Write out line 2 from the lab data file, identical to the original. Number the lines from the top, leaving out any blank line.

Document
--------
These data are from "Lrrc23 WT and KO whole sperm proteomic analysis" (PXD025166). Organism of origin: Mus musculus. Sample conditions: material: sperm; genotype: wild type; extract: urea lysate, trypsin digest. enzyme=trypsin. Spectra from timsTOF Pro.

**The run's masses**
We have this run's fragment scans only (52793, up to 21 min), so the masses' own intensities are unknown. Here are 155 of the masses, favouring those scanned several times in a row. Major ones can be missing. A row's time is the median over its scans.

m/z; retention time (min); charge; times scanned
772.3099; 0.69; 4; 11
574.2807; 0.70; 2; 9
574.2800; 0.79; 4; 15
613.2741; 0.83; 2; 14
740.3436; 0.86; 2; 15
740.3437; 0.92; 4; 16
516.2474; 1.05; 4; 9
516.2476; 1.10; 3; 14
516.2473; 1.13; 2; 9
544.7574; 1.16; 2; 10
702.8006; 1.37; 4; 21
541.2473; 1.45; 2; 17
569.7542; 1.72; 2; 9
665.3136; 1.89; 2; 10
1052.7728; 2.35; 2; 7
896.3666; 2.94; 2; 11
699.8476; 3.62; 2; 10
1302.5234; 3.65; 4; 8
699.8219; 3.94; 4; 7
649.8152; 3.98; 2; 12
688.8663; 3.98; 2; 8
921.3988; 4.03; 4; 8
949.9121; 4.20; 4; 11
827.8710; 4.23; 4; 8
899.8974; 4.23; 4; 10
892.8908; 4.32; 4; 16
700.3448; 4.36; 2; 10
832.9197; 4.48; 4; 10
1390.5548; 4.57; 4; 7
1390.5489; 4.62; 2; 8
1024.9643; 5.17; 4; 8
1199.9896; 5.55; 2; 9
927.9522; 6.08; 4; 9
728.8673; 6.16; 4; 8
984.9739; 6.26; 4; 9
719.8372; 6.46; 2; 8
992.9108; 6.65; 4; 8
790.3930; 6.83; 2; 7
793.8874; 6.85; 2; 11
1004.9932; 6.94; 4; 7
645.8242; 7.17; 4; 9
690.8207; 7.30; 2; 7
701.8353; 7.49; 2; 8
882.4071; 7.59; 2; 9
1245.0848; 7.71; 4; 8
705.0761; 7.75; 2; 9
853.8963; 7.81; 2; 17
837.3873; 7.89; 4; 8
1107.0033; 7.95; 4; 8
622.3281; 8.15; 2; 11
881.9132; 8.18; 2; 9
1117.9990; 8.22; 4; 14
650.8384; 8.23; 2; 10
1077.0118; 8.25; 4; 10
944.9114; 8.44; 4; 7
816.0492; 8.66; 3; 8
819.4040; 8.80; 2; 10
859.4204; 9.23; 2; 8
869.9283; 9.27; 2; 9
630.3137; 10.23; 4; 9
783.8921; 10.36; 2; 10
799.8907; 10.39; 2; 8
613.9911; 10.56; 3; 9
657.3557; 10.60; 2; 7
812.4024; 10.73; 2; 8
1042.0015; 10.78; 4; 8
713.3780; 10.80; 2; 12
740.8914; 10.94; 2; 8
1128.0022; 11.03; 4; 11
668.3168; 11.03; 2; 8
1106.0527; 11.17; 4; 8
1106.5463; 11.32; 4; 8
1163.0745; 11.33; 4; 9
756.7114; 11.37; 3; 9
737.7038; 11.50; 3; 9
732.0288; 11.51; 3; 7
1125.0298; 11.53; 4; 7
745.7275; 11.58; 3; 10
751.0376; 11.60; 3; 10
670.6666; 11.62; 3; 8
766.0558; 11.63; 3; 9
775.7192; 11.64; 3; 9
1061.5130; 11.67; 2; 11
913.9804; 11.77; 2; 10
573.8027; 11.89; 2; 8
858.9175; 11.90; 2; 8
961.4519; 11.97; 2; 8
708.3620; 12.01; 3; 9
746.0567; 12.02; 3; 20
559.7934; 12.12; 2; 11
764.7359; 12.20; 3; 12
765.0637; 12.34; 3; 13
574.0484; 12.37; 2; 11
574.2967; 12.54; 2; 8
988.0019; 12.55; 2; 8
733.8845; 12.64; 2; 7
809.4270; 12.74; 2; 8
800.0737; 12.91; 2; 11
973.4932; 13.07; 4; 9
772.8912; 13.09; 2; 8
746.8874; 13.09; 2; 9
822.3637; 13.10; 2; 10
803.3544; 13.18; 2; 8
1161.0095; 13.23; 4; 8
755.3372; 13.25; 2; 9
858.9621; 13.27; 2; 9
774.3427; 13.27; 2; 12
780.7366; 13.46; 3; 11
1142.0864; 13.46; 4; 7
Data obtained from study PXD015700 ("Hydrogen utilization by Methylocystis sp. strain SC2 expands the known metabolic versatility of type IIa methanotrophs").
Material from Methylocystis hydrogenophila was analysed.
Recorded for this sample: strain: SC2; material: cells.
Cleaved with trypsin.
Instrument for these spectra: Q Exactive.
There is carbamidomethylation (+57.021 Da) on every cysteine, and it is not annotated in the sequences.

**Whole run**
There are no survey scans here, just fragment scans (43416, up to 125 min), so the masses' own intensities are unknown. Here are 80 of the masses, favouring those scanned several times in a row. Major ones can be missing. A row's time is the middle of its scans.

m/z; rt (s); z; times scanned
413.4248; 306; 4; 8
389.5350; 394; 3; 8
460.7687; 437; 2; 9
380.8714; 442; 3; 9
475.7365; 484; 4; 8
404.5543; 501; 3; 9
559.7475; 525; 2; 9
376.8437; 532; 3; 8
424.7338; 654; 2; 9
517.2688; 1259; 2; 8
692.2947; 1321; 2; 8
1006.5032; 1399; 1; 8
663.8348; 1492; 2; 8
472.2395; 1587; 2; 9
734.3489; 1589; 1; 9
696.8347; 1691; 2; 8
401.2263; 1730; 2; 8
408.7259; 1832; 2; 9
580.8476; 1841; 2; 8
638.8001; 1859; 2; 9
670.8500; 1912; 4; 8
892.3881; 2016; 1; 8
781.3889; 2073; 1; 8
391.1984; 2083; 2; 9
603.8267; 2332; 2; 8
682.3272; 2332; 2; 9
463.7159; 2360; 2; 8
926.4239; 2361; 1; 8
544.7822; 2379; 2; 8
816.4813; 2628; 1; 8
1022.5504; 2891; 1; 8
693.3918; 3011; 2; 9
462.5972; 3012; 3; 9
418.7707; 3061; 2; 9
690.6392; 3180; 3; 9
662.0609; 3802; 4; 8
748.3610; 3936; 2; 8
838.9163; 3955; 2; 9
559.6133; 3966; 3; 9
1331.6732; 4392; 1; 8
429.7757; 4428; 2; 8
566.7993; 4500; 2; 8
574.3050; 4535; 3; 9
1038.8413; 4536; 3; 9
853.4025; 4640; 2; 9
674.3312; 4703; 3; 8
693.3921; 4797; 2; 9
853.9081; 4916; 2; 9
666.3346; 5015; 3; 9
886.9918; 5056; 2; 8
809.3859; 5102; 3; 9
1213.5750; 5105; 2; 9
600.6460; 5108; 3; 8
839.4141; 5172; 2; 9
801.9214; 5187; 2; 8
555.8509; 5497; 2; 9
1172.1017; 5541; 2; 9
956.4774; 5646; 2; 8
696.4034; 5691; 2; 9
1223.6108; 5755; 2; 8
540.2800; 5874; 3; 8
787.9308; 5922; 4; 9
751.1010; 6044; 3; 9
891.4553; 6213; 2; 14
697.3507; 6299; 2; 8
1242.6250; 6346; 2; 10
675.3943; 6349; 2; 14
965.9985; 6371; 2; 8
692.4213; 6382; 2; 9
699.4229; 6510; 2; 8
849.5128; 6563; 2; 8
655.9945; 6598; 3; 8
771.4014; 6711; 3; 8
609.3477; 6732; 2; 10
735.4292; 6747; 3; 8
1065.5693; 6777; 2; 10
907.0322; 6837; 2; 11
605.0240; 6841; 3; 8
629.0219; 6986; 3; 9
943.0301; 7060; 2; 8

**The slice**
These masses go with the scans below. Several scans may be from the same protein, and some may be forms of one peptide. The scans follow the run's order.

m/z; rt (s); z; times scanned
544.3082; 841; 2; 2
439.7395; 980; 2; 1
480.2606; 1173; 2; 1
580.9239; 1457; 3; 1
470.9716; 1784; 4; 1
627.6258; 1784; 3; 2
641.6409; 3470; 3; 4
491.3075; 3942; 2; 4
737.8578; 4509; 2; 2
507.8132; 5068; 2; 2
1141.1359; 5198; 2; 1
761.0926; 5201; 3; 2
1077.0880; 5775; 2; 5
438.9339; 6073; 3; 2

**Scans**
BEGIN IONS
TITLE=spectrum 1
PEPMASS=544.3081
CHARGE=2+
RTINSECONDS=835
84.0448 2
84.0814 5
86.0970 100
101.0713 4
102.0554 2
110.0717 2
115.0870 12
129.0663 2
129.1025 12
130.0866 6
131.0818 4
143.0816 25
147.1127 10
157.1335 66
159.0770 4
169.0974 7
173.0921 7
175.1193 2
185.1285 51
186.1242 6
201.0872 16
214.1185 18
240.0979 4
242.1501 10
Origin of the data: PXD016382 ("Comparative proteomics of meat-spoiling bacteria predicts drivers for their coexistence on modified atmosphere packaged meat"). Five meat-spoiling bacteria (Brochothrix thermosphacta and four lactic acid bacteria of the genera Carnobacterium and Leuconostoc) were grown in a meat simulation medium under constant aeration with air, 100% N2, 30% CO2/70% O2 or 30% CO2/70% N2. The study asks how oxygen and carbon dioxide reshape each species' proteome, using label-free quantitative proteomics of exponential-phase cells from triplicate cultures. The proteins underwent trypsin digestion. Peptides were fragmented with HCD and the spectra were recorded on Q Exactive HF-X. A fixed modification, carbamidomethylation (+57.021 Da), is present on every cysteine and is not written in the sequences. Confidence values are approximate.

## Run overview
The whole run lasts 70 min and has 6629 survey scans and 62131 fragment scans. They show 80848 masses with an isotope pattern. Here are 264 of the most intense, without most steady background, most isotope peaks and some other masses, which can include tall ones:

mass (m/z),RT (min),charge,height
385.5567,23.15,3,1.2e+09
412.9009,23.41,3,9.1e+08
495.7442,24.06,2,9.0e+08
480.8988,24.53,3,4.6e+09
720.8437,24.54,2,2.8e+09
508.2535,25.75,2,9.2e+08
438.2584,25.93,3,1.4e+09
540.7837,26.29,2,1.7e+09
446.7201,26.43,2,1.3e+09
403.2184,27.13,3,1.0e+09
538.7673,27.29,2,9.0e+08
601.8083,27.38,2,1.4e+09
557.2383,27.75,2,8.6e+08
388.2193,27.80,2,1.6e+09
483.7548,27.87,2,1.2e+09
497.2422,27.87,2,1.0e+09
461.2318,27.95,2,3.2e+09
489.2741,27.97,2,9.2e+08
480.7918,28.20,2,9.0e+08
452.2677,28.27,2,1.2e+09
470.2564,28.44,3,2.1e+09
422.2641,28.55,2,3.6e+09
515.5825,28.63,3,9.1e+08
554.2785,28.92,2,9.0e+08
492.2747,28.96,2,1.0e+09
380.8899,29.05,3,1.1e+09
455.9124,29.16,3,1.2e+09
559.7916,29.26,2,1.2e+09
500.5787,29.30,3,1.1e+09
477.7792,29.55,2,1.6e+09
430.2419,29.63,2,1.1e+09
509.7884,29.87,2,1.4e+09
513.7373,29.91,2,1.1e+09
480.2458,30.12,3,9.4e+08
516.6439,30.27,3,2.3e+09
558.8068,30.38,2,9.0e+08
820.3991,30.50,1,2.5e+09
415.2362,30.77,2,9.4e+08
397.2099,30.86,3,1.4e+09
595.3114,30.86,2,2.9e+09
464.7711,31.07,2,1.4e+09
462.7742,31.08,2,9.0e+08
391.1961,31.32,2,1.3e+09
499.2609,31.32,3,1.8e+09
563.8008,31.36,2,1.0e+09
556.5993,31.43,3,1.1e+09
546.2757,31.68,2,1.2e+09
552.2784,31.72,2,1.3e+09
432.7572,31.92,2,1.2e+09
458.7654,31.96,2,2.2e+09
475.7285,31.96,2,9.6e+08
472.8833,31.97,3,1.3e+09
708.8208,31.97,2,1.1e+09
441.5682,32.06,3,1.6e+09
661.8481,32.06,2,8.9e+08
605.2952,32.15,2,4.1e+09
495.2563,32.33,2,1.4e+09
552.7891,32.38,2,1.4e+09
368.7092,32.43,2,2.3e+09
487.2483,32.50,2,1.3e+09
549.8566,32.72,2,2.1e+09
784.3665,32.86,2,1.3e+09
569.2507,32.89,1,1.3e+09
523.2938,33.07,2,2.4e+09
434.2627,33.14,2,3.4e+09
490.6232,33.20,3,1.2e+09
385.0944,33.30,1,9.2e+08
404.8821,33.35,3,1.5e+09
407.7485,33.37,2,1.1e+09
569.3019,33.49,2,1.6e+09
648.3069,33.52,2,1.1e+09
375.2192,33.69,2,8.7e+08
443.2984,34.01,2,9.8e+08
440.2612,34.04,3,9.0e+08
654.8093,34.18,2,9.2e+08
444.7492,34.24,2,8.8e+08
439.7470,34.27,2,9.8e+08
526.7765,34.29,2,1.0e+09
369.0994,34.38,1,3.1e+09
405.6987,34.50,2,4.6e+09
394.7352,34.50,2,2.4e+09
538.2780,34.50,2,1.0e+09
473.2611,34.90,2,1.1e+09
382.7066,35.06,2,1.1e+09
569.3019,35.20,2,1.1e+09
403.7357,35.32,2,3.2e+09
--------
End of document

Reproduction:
**The run's masses**